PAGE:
Fernando Ravsberg*

An official of the Cuban telephone company. (Photo: Raquel Perez)

HAVANA TIMES — Cuba needs to transform the civil service bureaucracy, a Spanish specialist in public administration issues told me. We immediately got into a long and involved conversation about what could be the key to that process.

He claims that Cuban public administration should replace the “legitimacy” once held from being tied to the revolution with “the legitimacy of the people, whereby civil service functionaries have to understand that their purpose is to serve the citizens.”

Nevertheless, he says that both the experience Spain and of other countries show that it’s useless “to expect a functionary to reduce their own discretion or their power to rule over citizens. Nobody does that by choice.”

“The way forward is to give more power to citizens and to protect them legally. In this way, that pressure will change the behavior of government employees. Procedures should have clearly regulated steps and well-defined limits.”

I replied that life on the island is governed by directives, ministerial decisions and special provisions, some of them in direct conflict with the law. There are so many bureaucratic regulations, combined with a lack of laws that — in practice — functionaries and employees legislate rather than the elected deputies.

One only has to recall that for two decades a resolution, which few could read, denied access to hotels by Cuban citizens although the constitution very specifically gave them that right.

I then explained that Cuba’s approach to “reducing arbitrariness is to institutionalize the revolution, which could happen if there were legal regulations that were binding on everyone – both citizens and public officials alike.”

Upon finishing that conversation, I received an email from Yamina Valdes (a bureaucrat with the state-owned telephone monopoly) threatening to cut off my Internet service if didn’t immediately show that I’m a journalist. That’s nothing new…they do that every year when I’m about to leave the country.

They are so focused on preventing anyone from having Internet service without permission that they don’t have time to curb corruption within the phone company (from clandestine phone-card sales to the disappearance of thousands-of-miles-long underwater cable).

Incompetence is the other big issue of the Cuban bureaucracy. Actually the little bureaucrat on the island knows little. One can walk from one desk to another without anyone being able to tell you what the process is for carrying out the simplest procedure.

They will always send you to the wrong office, and then demand a document that no one asked for; and when they deny you your right to something, they don’t explain why. It’s quite true the saying that the bureaucrat has a problem for what should be every solution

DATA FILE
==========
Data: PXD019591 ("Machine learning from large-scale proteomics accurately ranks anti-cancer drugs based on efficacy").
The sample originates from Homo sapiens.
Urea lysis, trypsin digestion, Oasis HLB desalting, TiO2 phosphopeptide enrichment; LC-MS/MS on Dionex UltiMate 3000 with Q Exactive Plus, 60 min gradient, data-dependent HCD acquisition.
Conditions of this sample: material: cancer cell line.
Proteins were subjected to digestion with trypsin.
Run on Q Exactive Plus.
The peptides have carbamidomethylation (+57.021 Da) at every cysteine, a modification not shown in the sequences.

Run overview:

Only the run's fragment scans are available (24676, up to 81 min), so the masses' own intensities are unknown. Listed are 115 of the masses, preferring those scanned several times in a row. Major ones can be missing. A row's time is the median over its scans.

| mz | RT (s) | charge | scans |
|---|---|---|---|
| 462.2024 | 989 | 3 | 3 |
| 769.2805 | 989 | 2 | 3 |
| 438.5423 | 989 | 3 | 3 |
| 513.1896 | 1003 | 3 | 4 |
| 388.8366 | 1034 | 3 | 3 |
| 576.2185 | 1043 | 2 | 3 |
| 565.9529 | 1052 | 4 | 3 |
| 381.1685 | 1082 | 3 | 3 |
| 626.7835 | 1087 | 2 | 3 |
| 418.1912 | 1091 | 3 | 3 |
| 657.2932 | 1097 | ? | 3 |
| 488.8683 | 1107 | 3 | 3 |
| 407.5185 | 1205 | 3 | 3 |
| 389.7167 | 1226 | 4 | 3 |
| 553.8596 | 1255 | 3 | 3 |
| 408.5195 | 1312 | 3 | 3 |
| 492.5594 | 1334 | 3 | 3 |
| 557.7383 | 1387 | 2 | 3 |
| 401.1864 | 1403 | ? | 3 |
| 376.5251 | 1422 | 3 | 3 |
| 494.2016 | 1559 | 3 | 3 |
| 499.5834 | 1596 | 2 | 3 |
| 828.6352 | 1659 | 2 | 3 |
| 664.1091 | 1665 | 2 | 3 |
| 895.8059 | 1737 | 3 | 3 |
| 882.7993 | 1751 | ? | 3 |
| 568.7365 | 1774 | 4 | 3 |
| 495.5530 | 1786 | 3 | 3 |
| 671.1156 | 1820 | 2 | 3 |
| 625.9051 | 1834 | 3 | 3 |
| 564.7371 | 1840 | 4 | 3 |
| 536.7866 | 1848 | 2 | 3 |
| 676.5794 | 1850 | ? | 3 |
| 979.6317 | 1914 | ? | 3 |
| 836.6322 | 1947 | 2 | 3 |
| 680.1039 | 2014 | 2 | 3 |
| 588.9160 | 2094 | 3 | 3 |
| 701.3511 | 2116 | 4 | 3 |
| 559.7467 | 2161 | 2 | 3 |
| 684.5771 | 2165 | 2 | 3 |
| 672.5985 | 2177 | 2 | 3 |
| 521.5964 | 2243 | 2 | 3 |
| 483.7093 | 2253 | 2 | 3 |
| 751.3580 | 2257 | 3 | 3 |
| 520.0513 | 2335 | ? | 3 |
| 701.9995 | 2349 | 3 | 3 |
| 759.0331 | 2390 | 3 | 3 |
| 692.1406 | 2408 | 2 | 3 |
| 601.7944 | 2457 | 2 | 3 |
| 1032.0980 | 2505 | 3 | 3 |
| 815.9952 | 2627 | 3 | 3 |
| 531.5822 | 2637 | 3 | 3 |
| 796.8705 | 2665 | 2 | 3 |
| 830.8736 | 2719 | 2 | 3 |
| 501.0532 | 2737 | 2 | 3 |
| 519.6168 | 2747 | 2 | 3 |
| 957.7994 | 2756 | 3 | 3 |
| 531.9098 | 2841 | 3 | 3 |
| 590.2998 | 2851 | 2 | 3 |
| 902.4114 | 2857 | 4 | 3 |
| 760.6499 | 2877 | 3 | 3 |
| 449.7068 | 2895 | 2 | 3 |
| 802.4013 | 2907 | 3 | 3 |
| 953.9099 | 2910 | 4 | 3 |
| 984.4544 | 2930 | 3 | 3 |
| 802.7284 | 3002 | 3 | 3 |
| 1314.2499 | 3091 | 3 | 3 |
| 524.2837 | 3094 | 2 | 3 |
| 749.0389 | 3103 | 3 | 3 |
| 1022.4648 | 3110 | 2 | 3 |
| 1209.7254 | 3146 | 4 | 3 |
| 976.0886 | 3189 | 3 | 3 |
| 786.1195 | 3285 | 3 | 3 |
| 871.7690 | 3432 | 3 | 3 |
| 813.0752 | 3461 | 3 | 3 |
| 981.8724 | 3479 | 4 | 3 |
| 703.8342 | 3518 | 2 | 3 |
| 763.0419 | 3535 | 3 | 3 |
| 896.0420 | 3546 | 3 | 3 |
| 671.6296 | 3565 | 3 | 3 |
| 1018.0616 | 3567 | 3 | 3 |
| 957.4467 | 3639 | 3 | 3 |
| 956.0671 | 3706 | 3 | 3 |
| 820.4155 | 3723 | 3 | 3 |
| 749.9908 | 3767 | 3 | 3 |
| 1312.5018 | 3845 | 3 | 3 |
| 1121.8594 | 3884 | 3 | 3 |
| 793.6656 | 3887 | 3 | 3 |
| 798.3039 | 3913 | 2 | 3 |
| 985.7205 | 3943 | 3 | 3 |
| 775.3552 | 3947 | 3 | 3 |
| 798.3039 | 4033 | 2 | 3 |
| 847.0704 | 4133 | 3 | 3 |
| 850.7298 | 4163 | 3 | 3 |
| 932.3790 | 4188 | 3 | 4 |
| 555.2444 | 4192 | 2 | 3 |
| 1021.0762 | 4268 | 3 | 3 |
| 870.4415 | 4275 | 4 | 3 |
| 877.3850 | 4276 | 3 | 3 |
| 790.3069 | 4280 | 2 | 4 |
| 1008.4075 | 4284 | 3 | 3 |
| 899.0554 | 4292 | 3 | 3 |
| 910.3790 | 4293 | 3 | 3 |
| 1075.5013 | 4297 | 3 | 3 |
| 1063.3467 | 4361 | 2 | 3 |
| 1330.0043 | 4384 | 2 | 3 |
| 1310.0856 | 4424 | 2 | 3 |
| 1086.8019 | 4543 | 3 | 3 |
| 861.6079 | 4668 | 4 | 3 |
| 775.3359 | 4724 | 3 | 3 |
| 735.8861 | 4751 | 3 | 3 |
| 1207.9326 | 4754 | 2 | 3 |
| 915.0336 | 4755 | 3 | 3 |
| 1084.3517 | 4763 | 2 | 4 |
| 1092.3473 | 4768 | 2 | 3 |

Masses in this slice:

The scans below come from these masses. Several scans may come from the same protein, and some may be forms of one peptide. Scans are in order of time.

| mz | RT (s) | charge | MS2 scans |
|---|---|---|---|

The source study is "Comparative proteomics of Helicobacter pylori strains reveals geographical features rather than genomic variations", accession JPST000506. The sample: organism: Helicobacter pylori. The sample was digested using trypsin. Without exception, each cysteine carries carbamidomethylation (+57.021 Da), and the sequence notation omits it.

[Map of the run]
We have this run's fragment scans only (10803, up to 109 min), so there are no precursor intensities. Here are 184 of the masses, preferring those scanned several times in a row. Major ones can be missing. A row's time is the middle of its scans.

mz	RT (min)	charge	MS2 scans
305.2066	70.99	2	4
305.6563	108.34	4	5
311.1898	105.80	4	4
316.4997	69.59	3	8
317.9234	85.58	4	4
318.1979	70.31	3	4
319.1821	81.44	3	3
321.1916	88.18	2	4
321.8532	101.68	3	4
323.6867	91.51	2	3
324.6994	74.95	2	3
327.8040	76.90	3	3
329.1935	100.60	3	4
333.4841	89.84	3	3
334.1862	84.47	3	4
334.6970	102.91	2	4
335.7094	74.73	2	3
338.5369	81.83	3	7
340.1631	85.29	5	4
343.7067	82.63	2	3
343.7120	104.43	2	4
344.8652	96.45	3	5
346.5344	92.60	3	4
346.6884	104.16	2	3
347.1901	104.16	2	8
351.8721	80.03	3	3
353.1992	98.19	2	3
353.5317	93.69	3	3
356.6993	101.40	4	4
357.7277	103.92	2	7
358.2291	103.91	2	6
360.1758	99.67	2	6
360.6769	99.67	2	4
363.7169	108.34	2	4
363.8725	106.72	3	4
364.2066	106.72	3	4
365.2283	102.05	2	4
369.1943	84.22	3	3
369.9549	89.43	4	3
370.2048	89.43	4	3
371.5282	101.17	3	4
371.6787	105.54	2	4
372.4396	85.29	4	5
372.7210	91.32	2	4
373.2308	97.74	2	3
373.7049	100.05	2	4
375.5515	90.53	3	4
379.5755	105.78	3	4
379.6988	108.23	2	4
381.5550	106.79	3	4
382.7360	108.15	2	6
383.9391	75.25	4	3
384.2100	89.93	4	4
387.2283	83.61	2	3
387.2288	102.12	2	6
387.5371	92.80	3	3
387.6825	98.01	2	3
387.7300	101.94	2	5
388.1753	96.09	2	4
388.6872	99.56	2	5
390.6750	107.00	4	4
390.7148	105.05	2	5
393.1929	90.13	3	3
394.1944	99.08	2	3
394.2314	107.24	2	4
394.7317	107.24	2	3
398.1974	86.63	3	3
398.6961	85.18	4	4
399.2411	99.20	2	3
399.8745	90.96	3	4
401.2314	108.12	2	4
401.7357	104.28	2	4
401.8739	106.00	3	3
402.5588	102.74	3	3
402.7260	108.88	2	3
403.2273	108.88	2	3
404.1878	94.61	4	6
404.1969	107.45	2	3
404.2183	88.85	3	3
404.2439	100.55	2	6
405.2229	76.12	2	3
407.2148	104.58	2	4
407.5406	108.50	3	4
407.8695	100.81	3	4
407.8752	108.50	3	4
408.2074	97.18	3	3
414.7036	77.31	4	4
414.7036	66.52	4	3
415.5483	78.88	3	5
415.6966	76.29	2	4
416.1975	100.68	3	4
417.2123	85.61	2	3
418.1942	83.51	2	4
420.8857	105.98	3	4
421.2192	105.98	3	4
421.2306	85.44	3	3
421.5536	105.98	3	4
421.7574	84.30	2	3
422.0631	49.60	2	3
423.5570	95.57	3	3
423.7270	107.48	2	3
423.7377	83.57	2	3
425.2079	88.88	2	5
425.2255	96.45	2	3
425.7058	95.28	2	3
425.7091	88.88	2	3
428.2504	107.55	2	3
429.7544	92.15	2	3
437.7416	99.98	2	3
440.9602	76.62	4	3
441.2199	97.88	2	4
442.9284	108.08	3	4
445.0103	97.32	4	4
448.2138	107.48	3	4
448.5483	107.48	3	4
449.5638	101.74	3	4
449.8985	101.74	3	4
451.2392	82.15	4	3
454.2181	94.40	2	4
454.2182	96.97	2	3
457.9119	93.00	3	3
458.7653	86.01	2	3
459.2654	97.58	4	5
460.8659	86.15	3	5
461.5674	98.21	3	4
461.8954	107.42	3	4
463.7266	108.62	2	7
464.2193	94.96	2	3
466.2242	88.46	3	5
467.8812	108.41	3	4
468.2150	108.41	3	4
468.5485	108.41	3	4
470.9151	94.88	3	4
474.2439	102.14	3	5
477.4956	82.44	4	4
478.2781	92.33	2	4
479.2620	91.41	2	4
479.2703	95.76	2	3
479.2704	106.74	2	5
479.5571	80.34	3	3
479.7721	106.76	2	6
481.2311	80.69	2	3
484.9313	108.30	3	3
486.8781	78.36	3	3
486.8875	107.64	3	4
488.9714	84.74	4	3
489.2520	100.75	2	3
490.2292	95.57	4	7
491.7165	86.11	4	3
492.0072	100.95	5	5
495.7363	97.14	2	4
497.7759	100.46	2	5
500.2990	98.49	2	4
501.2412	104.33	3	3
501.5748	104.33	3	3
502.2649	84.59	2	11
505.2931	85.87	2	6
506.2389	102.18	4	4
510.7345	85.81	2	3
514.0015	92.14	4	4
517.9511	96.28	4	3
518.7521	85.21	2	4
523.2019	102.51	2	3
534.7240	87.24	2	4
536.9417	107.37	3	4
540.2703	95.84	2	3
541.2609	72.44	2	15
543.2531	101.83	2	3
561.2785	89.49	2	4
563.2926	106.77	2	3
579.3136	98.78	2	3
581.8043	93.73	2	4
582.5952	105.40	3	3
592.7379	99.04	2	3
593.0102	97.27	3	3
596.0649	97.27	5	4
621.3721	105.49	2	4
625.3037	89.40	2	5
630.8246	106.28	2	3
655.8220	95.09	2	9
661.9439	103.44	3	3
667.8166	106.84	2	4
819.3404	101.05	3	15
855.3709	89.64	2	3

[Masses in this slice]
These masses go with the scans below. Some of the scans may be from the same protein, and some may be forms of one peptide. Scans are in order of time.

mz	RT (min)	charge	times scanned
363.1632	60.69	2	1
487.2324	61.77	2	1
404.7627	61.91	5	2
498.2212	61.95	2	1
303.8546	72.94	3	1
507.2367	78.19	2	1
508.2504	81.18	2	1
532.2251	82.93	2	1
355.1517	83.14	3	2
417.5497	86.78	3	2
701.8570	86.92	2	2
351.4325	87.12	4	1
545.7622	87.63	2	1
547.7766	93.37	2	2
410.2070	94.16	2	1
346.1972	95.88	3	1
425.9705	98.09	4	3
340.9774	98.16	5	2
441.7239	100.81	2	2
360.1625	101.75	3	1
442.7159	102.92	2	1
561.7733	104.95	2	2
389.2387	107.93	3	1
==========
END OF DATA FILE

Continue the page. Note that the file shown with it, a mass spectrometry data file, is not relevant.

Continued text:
Interestingly, the polls in Spain also show that “what causes the greatest dissatisfaction and anger among people are incomprehensible responses of government employees that cannot be understood using common sense.”

Giving power to citizens is the way to get the government employee on the right track. Photo: Raquel Perez

It seems that to move in this direction it’s necessary for “the process of the recruitment of civil servants be based on merit and ability, demonstrated through a competitive examination.” This would mean after taking an exam, the most qualified person would be selected for the job.

“We’re talking about lower and middle strata functionaries,” explained the specialist.  With a smile he added, “Unfortunately, most senior positions are hand-picked, chosen based on political affinities in almost every country in the world.”

I asked him what the principal characteristics are of a good public official, and he said: “The first is their being able to abide by the law, being able to withstand all of the pressures, even when these come from their own superiors.”

The second has to do with ethical training: “They have to be satisfied with their wages and resist daily temptations. This is a moral principle because there’s no salary large enough to prevent an official from becoming corrupt.”

Finally, regarding the most important principle of all, “It’s being clear that a public official is there to serve the citizens.” They are the ones who, after all, pay the salaries of the public employees in any country.

Imagine how much easier your life would be if when entering an office you were clearly explained the steps to be taken in whatever proceeding, the laws that protect you, the rights you possess, the time the process will take, and also the refusal of any gratuities on the grounds that the official’s job is to serve.

(*) An authorized Havana Times translation of the original commentary published by BBC Mundo.

 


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